Mr. Corman 2021 TV Series Review
Spending a day in the life of Victor Morales (Arturo Castro) means seeing an L.A. story that TV doesn’t tell too often. A native Angeleno, Victor spends his days delivering packages all over the city for UPS, his nights playing video games with his friends, and his weekends with his daughter who’s now firmly in the dreaded teenage stage of hating everything and everyone, most especially her parents. Castro, most well-known for more overtly comedic roles on shows like “Broad City” and his own series “Alternatino,” imbues Victor with open sincerity and casual compassion that makes him compelling to follow no matter how banal the scene.
Unfortunately, “Mr. Morales” — directed by Aurora Guerrero and written by Roja Gashtili and Julia Lerman — by is just a one-off episode on “Mr. Corman,” a show that’s otherwise about Victor’s embittered roommate Josh, played by creator, writer and director Joseph Gordon-Levitt.
Josh is a depressed teacher nursing a broken heart and shattered dreams of musical stardom. Executive produced by Gordon-Levitt in conjunction with A24, each half-hour episode of “Mr. Corman” reflects Josh’s inertia with grave conviction. His deadpan insistence on the world’s inevitable doom and his own futility to make anything of himself before then worries Victor and his mother (Debra Winger), annoys his sister (Shannon Woodward), and bewilders himself beyond measure. The fog of Josh’s anxiety shrouds the show, whether through Gordon-Levitt’s all too convincing performance of grim resignation or through stylistic touches, such as a bell signaling his panic spiking, imaginary sequences unfolding in collaged animation, or the meteor Josh often imagines hurtling towards the Earth to obliterate himself and everything he knows.
And yet despite these surreal breaks in reality, “Mr. Corman” has trouble finding much of anything new to say about the overwhelming ennui of a thirtysomething year-old man feeling stuck in his own boring life. Sometimes the series demonstrates some awareness that Josh’s depression doesn’t excuse his selfishness, usually through another character like his sister or ex-fiancée (Juno Temple) calling him out in a burst of frustration. These moments are frequently a relief, but quickly repetitive as “Mr. Corman” becomes a slog through Josh’s overwhelming self-hatred. The audience doesn’t have to like the main character for the show to work, but at the very least, its center of gravity should be more nuanced and compelling than this one.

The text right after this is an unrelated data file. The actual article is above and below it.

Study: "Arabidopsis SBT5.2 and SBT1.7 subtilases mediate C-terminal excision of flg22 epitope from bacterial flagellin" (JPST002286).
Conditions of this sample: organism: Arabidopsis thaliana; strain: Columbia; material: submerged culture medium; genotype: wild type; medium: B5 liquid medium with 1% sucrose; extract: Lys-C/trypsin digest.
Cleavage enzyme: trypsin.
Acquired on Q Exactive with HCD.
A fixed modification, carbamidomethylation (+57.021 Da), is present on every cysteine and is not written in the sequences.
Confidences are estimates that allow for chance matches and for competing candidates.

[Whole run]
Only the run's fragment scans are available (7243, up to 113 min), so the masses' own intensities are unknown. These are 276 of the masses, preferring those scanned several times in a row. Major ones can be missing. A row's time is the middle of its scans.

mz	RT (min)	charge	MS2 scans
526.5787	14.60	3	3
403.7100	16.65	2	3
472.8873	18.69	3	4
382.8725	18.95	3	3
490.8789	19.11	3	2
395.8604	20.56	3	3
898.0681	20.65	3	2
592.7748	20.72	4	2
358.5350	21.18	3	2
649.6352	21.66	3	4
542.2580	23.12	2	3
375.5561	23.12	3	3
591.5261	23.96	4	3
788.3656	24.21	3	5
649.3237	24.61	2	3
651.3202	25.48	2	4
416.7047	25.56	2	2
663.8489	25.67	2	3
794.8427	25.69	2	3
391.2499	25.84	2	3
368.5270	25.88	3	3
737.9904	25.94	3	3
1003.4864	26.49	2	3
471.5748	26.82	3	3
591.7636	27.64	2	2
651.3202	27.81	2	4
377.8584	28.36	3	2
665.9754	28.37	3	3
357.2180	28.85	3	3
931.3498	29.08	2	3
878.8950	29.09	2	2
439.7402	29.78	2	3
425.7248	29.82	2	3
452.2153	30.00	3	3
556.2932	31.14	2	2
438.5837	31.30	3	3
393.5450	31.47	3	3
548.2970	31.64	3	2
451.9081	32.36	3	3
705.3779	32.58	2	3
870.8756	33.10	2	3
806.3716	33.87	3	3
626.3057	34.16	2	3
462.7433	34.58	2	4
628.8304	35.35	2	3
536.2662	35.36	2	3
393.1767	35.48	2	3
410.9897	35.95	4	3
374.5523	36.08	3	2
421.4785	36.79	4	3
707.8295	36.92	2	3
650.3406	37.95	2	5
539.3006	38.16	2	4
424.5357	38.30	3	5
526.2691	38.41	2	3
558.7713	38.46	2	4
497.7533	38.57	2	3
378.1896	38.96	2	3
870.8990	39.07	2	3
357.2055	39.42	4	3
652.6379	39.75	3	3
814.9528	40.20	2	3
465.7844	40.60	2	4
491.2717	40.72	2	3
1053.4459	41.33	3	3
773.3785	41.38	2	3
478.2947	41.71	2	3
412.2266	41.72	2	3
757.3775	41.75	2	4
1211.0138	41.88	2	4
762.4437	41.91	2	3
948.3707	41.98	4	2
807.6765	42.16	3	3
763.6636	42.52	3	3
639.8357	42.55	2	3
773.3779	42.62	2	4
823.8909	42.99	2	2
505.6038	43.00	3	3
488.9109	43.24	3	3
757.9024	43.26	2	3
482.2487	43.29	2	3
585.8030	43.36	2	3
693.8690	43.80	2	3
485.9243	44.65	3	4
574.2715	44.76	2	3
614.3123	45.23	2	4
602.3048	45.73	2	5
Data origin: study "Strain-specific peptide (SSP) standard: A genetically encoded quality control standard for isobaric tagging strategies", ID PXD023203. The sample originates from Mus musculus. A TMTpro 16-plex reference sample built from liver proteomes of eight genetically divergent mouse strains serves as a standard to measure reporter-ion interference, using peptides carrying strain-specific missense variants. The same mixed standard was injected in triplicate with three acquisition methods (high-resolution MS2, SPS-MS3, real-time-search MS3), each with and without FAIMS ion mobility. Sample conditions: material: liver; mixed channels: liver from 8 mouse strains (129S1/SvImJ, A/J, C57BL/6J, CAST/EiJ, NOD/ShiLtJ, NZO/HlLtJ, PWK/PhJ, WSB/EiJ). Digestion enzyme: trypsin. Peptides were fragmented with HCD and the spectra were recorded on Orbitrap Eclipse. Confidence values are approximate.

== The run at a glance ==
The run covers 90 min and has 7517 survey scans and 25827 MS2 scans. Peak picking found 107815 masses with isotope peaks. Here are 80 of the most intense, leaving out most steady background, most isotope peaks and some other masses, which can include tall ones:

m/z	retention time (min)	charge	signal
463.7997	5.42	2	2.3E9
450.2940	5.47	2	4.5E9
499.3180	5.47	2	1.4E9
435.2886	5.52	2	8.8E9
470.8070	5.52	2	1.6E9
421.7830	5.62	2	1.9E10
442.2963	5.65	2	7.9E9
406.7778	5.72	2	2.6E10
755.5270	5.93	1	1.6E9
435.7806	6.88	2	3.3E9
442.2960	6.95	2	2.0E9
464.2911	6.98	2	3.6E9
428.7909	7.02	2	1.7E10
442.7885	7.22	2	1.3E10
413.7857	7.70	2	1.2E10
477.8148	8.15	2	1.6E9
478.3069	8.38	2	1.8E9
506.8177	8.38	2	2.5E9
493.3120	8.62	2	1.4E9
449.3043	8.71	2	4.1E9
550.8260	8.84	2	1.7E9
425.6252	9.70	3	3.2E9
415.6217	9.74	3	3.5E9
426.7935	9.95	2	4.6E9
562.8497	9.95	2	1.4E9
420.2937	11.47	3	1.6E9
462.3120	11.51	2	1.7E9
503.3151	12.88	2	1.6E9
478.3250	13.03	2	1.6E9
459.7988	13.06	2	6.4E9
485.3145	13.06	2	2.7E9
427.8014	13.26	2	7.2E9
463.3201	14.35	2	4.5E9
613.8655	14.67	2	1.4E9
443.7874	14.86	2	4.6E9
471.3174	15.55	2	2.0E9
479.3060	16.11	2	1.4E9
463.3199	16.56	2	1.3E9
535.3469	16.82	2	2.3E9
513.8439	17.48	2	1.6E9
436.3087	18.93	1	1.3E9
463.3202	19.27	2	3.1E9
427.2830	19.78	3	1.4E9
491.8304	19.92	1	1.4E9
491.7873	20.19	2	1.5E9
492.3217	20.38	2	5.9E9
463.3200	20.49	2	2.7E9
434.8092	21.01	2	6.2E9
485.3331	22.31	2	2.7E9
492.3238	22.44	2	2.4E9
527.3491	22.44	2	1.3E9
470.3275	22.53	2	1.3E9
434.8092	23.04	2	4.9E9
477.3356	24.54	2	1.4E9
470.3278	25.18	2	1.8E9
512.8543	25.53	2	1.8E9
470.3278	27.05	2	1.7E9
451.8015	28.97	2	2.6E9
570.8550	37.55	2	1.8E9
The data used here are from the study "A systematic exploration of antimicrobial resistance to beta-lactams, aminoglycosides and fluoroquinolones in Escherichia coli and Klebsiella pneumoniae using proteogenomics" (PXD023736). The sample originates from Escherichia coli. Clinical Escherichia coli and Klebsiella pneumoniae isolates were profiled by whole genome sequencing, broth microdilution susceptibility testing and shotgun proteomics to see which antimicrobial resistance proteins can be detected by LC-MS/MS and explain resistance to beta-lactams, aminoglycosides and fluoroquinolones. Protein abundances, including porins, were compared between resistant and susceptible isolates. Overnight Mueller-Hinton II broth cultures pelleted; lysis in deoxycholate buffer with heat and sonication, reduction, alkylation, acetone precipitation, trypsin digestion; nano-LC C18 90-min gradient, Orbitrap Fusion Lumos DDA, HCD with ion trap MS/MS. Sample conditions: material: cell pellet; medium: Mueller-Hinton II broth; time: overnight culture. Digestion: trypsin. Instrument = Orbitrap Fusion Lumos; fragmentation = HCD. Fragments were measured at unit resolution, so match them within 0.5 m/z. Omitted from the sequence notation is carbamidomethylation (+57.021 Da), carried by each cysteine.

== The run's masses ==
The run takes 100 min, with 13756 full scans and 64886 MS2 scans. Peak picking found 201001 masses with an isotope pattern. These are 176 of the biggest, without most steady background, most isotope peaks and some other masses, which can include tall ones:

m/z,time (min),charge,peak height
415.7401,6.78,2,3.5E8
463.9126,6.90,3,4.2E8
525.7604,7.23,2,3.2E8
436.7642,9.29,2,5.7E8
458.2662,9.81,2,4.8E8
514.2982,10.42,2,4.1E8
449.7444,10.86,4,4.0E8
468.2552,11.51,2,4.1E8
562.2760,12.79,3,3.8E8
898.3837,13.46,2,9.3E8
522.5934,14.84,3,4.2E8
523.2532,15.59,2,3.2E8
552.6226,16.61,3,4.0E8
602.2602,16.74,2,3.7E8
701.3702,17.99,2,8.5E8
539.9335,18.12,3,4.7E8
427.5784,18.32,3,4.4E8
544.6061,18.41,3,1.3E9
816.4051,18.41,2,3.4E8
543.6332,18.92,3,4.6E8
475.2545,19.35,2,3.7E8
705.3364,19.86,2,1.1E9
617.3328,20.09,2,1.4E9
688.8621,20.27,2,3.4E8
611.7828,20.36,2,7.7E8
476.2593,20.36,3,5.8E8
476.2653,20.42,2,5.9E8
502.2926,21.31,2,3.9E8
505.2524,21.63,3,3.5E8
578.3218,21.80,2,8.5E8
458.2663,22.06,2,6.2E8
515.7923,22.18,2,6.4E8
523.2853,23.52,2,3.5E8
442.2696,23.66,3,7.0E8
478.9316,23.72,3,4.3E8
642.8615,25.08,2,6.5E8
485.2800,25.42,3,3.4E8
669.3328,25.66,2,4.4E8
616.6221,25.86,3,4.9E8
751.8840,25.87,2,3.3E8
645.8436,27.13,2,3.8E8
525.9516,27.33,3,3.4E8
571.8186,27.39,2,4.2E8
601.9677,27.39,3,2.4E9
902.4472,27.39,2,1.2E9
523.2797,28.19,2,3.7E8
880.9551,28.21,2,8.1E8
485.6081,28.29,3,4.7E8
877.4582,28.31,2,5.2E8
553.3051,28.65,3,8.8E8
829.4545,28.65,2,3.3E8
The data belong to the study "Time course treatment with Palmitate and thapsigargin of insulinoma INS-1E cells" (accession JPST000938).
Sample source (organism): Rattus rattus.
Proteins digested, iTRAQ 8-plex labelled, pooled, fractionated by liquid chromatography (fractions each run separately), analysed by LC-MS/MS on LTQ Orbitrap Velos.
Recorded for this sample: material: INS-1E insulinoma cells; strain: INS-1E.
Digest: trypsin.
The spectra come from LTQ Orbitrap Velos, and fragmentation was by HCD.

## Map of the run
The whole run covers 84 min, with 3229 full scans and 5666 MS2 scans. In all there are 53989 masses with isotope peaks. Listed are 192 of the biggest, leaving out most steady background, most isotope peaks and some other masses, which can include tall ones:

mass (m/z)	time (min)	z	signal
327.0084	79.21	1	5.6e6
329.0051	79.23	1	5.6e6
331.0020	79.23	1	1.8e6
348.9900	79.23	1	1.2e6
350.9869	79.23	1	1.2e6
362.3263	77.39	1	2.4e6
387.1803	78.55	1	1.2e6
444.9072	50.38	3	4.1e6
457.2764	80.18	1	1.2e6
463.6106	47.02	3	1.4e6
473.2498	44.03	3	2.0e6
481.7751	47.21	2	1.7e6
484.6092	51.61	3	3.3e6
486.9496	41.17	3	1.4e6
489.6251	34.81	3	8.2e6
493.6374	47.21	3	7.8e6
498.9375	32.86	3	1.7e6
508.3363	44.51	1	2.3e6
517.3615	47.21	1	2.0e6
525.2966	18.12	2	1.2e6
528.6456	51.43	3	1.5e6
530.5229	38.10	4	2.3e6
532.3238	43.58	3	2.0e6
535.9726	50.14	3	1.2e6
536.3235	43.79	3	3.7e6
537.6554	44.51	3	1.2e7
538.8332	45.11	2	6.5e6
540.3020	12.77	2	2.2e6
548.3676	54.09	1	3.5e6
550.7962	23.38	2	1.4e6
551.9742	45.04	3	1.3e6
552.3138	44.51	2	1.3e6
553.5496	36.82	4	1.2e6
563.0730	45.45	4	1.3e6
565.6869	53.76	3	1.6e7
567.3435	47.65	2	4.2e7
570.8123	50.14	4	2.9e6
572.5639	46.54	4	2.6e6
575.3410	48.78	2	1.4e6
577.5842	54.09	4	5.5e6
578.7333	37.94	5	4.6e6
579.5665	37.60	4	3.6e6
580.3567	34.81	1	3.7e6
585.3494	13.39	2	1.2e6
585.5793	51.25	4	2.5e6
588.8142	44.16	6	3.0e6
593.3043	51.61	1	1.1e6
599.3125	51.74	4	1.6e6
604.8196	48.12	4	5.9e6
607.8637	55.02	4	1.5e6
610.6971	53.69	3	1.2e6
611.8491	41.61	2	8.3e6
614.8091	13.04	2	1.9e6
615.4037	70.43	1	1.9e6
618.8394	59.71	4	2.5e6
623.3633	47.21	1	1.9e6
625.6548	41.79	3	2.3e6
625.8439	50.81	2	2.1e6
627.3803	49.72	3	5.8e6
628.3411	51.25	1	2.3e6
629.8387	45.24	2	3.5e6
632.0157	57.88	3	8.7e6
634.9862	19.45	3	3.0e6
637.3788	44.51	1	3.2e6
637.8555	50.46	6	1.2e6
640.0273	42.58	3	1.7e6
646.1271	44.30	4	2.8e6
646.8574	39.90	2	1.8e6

The most interesting aspect of “Mr. Corman,” whether accidentally or on purpose, is how the Apple TV Plus show reveals its undeniable thematic ties to one of Gordon-Levitt’s most enduring roles to date. A prolific actor in his youth, Gordon-Levitt became a pop-culture avatar in 2009 as Tom, the platonic ideal of a rom-com “nice guy” in Marc Webb’s “500 Days of Summer.” The insufferable discourse around that movie and its central Manic Pixie Dream Girl (played with lilting charm by Zooey Deschanel) has been litigated to death and back, so no need to resurrect it here. But in watching “Mr. Corman,” it became impossible not to think of “500 Days of Summer,” whether because of how it also lets Gordon-Levitt play in sporadic breaks from reality or, more pressingly, how much Josh evokes a bleak future version of Tom. Unlike “500 Days of Summer,” Gordon-Levitt got to shape “Mr. Corman” as its creator as well as its star, but it still seems like a companion piece picking up 11 years later (and that, not for nothing, might have been better off as a finite film versus a series).
In “Mr. Corman,” the man who once imagined himself an idealistic hero faces the reality of everyday life, cuts his own artistic aspirations off at the knees, and torpedoes his relationship with the girl of his dreams. He knows he has his own issues to resolve, and that he both expects too much and too little of everyone around him. But that self-consciousness rarely translates to the kind of true self-introspection that would buoy both his life and the series about it with the complexity they need. As it stands, “Mr. Corman” is just another show about a tortured man who doesn’t want to be a jerk, but sure is one, anyway.